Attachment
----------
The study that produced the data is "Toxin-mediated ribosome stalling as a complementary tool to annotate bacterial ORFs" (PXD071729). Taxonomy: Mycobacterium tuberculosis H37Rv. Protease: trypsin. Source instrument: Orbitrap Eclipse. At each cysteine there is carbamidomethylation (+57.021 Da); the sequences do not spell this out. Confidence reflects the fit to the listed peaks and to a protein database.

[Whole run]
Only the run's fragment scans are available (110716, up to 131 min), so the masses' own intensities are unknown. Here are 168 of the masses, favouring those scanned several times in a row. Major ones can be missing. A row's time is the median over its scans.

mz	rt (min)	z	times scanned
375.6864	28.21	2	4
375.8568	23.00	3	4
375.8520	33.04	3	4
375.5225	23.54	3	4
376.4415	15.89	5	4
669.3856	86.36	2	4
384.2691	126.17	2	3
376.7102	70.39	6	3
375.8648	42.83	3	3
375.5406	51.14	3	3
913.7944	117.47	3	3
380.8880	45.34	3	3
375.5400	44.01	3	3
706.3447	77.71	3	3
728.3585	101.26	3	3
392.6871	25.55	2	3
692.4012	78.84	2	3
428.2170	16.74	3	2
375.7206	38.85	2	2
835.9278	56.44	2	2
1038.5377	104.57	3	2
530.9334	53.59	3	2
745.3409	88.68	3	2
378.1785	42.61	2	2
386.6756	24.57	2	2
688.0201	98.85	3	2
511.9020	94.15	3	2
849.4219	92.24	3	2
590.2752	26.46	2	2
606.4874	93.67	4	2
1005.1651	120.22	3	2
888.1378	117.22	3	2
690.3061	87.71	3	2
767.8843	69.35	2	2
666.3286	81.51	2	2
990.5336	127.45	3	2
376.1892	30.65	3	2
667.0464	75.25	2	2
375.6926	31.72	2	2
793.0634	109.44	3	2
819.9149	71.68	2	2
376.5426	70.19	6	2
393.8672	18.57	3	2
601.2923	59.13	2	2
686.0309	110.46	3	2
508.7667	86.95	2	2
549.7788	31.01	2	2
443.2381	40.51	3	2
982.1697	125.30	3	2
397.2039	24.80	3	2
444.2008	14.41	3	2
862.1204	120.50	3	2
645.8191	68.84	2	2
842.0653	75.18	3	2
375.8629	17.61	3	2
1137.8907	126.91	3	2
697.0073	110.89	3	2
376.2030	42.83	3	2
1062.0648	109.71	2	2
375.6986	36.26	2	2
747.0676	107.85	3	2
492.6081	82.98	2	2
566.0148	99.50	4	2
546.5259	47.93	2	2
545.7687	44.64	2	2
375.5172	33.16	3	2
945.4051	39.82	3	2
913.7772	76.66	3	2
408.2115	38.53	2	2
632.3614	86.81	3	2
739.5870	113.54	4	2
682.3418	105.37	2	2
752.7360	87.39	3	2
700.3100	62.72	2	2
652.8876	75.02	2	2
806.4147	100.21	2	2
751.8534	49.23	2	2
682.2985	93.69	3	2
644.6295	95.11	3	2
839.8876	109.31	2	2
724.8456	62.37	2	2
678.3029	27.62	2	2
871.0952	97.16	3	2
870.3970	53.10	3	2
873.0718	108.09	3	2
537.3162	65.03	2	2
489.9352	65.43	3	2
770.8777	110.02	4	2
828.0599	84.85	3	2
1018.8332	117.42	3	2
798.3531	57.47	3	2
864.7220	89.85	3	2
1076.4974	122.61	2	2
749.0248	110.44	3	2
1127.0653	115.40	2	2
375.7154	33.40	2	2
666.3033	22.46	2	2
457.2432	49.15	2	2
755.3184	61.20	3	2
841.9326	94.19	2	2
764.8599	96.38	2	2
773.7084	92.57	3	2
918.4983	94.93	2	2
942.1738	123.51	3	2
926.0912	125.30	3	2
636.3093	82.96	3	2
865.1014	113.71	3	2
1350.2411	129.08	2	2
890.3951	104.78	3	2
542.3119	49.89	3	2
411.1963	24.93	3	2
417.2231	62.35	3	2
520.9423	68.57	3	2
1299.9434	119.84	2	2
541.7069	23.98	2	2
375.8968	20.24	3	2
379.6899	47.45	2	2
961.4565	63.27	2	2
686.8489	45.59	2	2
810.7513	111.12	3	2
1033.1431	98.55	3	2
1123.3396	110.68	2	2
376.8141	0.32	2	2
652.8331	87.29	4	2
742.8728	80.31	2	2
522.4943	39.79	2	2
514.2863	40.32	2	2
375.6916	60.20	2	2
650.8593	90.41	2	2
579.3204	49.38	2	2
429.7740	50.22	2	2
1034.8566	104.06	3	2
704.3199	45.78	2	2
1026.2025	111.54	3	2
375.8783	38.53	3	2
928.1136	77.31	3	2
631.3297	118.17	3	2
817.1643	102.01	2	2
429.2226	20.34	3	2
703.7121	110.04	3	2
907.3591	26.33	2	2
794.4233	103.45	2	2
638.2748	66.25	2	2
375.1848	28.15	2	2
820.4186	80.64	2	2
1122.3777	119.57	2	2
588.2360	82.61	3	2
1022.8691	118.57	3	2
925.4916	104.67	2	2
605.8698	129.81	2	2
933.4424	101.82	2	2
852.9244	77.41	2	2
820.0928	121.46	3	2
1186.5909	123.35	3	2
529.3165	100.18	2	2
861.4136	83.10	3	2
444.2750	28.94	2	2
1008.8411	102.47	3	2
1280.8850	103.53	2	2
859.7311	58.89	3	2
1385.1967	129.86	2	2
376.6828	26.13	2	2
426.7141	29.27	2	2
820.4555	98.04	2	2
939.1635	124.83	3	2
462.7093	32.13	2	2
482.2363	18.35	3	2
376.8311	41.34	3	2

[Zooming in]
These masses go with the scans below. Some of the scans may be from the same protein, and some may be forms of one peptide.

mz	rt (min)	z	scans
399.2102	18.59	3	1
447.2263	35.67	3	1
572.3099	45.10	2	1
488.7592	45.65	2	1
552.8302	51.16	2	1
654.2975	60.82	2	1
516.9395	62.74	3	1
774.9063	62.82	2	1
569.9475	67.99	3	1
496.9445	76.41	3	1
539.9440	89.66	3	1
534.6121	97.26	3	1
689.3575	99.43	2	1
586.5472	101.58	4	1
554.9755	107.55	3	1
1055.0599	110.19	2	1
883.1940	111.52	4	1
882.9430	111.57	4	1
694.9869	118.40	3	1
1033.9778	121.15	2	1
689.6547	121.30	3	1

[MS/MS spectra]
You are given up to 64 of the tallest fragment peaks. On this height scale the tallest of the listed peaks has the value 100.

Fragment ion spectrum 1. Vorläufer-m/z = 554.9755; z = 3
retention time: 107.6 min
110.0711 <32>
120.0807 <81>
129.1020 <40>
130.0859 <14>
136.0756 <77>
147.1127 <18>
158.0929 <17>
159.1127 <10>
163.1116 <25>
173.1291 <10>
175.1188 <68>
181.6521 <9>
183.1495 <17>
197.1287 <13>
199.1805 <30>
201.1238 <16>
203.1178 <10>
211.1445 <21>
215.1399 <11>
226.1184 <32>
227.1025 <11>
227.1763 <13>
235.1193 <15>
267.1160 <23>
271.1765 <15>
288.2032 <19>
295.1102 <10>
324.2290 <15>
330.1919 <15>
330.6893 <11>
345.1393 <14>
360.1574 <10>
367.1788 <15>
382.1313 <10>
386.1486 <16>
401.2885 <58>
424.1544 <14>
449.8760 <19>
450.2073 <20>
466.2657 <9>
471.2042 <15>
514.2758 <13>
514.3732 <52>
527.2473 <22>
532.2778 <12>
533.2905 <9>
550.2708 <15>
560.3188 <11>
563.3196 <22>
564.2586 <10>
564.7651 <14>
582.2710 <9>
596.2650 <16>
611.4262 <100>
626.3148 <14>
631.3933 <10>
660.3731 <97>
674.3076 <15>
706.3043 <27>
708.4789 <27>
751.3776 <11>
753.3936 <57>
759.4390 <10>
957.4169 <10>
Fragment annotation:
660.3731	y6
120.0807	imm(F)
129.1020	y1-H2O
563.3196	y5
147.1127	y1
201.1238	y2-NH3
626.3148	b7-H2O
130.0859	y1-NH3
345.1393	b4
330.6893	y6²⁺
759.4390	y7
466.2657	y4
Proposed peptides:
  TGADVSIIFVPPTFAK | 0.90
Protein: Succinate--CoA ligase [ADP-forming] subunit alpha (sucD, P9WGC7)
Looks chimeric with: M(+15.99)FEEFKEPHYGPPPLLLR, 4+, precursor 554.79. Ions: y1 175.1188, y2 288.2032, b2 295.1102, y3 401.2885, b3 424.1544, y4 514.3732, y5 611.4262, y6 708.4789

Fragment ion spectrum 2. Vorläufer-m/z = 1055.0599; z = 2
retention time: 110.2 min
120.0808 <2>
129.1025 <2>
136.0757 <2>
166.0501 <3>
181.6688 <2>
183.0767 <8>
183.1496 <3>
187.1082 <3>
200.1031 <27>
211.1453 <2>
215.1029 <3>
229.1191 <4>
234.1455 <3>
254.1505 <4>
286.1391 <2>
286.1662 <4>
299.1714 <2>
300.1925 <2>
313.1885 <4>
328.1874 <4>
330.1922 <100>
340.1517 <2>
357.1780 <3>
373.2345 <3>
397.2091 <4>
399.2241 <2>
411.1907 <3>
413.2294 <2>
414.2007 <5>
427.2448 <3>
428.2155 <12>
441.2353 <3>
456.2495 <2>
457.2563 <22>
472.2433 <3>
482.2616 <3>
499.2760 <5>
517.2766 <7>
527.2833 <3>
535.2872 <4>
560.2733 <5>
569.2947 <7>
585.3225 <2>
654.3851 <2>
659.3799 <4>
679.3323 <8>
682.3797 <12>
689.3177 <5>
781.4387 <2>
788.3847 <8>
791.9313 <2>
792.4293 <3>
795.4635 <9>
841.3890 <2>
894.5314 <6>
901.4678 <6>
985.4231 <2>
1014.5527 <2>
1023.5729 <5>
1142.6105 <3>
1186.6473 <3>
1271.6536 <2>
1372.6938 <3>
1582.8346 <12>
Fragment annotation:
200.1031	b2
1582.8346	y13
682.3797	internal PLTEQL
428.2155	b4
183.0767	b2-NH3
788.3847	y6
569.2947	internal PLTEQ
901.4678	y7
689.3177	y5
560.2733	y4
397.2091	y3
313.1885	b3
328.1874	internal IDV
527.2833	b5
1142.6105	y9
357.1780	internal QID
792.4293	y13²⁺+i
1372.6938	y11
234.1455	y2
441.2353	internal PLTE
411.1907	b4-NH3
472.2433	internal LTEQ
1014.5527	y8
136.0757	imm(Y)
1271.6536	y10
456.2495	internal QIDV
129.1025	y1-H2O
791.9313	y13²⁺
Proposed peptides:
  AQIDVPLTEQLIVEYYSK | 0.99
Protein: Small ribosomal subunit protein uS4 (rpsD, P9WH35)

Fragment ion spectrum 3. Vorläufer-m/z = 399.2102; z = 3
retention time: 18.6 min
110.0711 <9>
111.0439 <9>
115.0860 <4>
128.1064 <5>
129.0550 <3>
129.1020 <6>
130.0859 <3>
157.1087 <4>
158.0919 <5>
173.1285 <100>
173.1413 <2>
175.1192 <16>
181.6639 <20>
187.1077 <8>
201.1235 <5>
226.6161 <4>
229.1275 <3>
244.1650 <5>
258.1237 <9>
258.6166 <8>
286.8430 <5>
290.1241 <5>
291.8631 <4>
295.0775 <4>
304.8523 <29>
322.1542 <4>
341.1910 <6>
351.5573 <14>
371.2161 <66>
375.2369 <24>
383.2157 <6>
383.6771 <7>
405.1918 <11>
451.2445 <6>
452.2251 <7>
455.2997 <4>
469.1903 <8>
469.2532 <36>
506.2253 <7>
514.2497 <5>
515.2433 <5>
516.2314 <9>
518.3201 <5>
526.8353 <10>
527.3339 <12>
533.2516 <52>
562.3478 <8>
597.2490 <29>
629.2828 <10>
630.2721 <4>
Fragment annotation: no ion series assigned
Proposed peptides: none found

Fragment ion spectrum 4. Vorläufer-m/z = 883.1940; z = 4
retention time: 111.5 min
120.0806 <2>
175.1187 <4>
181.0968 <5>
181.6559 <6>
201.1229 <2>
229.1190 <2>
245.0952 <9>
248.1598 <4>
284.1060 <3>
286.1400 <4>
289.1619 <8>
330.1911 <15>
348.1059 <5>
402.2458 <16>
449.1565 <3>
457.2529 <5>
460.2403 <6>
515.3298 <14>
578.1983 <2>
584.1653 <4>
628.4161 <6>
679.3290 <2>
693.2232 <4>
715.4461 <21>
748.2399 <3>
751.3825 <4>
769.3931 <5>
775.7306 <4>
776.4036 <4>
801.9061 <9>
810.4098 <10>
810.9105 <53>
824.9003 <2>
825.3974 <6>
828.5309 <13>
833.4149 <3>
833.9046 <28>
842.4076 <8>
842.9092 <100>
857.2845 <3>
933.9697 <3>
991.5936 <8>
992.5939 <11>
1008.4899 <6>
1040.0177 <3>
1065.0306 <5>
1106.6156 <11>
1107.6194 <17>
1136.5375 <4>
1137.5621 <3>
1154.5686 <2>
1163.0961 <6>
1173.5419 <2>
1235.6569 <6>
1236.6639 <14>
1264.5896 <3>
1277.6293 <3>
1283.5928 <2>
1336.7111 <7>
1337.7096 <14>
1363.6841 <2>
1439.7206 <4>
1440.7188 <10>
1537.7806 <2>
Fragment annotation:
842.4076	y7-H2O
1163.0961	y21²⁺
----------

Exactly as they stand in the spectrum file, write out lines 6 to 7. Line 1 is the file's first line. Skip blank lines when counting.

375.8568	23.00	3	4
375.8520	33.04	3	4